Gun control and budget allocations topped the agenda at a Tuesday meeting in Hartford, at which Gov. M. Jodi Rell discussed ways of combating urban violence with mayors from 15 of Connecticut’s biggest cities.
Although two of the attendees, Mayors John DeStefano Jr. of New Haven and Dan Malloy of Stamford, are running to replace Rell as governor, many of those at the meeting said the discussion, which was closed to the public, was productive and relatively free from political grandstanding.
“The state cannot solve this crisis in a vacuum and without the contributions of those who are wrestling with this crisis daily,” Rell said in her invitation to the 15 mayors.
Malloy and DeStefano have both released proposals in the past two days for initiatives that they said would productively engage youth and reduce violence, which has recently increased in many Connecticut cities.
In his plan, DeStefano proposed providing more youth employment and mentoring, requiring citizens to report lost or stolen firearms and increasing support services for first-time nonviolent juvenile offenders. DeStefano’s plan for the state is based largely on New Haven’s own youth initiative, which DeStefano and the Board of Aldermen recently launched in response to heightened levels of youth-related violence over last summer and fall. New Haven’s Ward 28 Alderwoman Babz Rawls-Ivy said the city has identified three city leaders in youth programming and is working with them to design an effective way of engaging children in after-school and summertime programs.
Malloy’s plan also focuses on expanding youth employment and mentoring programs as well as preventing the incarceration of first-time nonviolent offenders. Malloy’s campaign director, Chris Cooney, said Malloy also supports requiring the reporting of lost and stolen firearms.
Meriden Mayor Mark Benigni said the meeting showed the variety of methods by which the mayors hoped to combat violence in their communities, but that none of these initiatives will prove effective unless the state’s budget allocates adequate money.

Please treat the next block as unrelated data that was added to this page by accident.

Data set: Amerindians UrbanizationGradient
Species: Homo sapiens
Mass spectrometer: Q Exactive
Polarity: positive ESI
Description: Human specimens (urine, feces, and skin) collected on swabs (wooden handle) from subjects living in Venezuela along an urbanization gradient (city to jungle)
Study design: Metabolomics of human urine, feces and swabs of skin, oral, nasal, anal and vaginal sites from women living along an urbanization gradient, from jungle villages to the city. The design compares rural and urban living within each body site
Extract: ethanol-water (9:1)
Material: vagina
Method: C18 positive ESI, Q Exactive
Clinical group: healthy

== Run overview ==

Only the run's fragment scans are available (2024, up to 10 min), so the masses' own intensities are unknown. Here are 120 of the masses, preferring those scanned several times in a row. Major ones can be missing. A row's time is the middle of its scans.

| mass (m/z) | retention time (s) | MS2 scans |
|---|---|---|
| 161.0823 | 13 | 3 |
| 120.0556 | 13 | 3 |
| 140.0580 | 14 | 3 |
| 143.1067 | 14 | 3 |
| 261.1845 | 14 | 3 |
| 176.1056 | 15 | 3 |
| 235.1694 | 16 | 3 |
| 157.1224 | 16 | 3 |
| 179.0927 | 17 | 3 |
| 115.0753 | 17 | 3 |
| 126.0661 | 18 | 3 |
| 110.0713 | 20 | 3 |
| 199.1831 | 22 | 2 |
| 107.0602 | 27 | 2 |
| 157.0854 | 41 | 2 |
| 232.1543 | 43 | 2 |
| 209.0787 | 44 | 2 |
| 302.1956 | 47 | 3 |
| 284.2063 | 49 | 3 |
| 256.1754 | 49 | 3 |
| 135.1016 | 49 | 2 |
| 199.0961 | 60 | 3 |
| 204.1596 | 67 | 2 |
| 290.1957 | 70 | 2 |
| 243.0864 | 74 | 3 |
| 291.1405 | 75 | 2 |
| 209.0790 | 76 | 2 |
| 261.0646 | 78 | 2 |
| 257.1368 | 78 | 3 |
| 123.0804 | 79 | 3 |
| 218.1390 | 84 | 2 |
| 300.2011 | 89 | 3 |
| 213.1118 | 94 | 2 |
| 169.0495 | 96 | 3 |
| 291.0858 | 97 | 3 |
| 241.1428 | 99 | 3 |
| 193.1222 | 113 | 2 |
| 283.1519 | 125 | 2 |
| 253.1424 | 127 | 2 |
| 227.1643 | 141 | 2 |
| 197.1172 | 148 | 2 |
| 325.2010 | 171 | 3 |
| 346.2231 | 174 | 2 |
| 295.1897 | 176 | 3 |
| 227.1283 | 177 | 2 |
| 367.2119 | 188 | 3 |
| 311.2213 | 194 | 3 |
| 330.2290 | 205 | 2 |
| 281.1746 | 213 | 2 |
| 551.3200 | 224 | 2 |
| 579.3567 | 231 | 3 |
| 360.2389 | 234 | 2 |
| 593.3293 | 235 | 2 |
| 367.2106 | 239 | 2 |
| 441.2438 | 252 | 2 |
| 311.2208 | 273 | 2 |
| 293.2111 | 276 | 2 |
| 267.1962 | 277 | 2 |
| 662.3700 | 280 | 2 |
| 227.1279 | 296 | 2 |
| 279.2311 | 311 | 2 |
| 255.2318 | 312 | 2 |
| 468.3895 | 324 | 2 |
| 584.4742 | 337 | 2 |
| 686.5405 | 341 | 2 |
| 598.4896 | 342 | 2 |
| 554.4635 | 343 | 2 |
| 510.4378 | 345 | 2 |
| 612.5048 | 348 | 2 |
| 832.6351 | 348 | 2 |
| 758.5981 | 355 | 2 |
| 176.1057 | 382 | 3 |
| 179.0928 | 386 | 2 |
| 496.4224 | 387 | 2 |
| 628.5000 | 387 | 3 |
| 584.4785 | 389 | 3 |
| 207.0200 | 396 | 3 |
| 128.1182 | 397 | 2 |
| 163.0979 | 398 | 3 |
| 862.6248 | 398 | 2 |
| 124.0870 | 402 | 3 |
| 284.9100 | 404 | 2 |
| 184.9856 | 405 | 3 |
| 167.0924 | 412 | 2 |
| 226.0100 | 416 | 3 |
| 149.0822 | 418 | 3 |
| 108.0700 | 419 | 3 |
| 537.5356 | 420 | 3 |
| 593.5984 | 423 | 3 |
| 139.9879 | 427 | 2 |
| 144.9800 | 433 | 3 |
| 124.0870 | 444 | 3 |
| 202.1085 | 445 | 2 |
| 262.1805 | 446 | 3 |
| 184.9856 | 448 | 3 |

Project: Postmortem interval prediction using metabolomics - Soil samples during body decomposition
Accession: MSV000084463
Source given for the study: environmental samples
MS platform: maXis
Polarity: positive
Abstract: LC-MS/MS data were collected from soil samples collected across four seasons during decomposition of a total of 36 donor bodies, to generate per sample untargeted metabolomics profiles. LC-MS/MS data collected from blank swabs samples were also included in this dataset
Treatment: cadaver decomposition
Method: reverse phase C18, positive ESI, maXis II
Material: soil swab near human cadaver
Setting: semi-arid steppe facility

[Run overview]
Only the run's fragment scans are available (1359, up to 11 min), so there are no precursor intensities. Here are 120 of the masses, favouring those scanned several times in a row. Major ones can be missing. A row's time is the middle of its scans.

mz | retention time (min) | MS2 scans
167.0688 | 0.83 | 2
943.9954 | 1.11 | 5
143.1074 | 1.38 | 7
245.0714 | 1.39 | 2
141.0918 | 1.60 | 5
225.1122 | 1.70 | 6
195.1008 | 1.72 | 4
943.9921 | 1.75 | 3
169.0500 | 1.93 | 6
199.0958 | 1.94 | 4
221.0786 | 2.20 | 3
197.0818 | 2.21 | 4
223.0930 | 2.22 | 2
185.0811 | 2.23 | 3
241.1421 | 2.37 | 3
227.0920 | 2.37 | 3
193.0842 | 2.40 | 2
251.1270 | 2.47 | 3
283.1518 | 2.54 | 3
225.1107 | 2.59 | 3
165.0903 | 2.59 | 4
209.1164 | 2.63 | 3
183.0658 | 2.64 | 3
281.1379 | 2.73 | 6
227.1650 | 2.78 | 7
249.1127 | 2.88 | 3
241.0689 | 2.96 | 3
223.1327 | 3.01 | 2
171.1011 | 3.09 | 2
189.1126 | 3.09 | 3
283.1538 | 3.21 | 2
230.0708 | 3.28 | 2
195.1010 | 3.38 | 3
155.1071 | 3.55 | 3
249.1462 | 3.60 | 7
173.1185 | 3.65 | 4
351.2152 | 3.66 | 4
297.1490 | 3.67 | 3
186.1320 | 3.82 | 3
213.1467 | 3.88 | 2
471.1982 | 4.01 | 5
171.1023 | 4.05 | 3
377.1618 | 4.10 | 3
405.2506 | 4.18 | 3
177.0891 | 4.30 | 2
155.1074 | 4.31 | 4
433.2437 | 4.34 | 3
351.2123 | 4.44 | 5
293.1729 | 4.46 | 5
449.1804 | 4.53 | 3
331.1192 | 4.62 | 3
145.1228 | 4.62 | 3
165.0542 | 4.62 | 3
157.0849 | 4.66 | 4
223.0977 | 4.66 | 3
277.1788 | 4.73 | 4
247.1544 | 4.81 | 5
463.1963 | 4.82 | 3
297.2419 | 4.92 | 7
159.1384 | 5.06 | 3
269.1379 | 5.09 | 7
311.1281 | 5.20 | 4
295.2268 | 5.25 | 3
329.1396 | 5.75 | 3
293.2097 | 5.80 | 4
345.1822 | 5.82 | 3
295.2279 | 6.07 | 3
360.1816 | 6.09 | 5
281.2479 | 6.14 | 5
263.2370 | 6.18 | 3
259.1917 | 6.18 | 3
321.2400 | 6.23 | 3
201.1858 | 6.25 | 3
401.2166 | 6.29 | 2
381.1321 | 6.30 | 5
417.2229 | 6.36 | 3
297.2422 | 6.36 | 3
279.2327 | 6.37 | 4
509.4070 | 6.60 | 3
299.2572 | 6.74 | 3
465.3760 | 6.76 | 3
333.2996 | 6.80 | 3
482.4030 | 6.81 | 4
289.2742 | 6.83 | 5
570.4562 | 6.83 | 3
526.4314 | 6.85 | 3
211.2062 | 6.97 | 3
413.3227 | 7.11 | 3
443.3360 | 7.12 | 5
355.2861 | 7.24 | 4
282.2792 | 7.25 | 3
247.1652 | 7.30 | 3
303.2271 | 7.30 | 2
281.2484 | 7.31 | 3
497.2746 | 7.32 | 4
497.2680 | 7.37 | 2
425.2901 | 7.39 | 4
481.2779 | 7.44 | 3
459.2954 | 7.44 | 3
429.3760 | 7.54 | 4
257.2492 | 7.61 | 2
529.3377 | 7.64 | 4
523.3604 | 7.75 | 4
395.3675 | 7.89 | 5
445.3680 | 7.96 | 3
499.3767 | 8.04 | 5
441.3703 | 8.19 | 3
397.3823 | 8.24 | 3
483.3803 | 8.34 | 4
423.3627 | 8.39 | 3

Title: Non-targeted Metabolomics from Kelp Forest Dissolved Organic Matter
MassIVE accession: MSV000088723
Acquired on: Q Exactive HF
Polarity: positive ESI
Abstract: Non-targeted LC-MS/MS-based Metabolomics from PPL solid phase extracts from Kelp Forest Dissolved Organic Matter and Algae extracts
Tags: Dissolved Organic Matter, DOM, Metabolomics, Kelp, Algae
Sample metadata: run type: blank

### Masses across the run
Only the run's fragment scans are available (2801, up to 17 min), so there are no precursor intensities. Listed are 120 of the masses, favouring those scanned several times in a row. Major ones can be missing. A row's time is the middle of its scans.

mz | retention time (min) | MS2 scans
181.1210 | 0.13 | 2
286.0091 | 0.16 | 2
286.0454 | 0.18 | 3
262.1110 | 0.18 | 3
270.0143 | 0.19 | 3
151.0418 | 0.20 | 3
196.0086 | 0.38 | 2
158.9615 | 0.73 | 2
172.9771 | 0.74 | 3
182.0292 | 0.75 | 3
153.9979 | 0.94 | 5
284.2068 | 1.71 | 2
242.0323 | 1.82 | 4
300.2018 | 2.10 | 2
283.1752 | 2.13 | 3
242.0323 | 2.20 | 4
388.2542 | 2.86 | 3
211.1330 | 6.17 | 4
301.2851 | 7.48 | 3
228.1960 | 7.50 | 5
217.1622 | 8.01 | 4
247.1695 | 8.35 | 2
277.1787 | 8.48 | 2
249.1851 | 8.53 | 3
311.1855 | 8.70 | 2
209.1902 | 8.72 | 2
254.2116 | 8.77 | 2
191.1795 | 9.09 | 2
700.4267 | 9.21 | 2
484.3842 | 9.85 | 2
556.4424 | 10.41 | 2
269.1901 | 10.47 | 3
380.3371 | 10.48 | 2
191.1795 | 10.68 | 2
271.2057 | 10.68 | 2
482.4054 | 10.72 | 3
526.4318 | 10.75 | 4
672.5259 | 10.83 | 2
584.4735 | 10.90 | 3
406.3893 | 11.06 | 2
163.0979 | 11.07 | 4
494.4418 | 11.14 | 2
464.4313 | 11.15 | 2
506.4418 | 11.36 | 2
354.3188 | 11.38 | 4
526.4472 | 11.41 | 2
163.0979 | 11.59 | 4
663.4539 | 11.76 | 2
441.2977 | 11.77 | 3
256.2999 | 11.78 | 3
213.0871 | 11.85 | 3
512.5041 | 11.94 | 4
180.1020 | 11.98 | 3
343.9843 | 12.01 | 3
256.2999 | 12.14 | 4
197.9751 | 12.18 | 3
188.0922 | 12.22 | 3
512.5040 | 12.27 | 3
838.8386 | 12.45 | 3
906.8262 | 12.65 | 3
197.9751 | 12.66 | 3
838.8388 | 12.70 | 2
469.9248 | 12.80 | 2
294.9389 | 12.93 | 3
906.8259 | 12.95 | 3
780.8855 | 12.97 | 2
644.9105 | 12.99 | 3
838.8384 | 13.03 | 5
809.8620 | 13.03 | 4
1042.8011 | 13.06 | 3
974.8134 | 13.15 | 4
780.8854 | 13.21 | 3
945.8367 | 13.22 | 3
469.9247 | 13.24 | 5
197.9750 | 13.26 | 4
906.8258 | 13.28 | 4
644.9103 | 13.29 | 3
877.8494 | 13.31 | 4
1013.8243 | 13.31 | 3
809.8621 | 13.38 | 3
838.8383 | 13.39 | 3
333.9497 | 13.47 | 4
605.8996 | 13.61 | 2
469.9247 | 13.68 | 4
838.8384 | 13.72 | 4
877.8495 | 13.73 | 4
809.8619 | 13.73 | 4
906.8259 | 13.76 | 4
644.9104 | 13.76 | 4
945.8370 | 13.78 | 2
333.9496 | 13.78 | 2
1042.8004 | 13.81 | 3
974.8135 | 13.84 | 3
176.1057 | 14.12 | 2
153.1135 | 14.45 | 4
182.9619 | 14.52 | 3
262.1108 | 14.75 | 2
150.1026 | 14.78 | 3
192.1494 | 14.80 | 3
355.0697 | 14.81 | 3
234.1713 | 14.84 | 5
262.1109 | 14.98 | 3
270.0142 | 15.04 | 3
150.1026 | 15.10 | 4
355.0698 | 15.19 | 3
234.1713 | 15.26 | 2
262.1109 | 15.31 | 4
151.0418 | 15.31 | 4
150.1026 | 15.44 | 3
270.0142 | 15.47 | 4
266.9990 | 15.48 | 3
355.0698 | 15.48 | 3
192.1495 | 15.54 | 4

“People have differing opinions. … While some people may think dollars are better spent on mentoring programs and youth employment opportunities, others may feel that there’s a need for more law enforcement officers and probation officers,” Benigni said. “But the determining factor, like always, is [whether] there’s funding available to make a difference.”
Rawls-Ivy said recent decisions by the state to cut funding for some of the city’s youth programs, including Leadership Education and Athletics in Partnership, shows that more money for urban programs is still needed.
“Just look at LEAP — they were a line item in the state’s budget, and it is one of the most successful programs in Connecticut in terms of working with young people, but it’s about to lose its funding,” she said. “You hear this rhetoric that we care so much about children, but then they cut funding.”
But Waterbury Mayor Michael Jarjura said money was not necessarily the answer in effectively combating the increase in violence. Many of the mayors at the meeting discussed ways to improve communication between local, state and federal officials, he said, in order to improve the effectiveness of some of the state’s anti-violence task forces.
“Since the national trouble with terrorism, the federal involvement has been a little less, maybe a lot less, and there was some talk about maybe meeting with Attorney General [Alberto] Gonzales and seeing if we can’t maybe refocus,” Jarjura said.
He also said the discussion at the meeting, although not conclusive, was not as politically charged as he had expected it to be in an election year.
“My first reaction was that this was going to be a political back-and-forth, but at least my impression is that it didn’t materialize,” Jarjura said. “There was actually a very free-flowing and open and honest dialogue.”
Malloy said in an interview on Sunday that Rell should have included the mayors in earlier discussions on urban violence. Although the governor began meeting in December with commissioners of state agencies to discuss this problem, she did not call for a meeting with mayors until the middle of January.
Benigni said he agreed that mayors should have been involved from the beginning, and Jarjura declined to comment on whether he agreed with Malloy. Jarjura said, however, that cities are generally much improved compared to the 1990s and 1980s.
“I’m aware that there are problems and they are more severe in some of our larger urban centers, but in many respects, many of the urban centers are doing much better than they were doing a couple of years ago,” he said.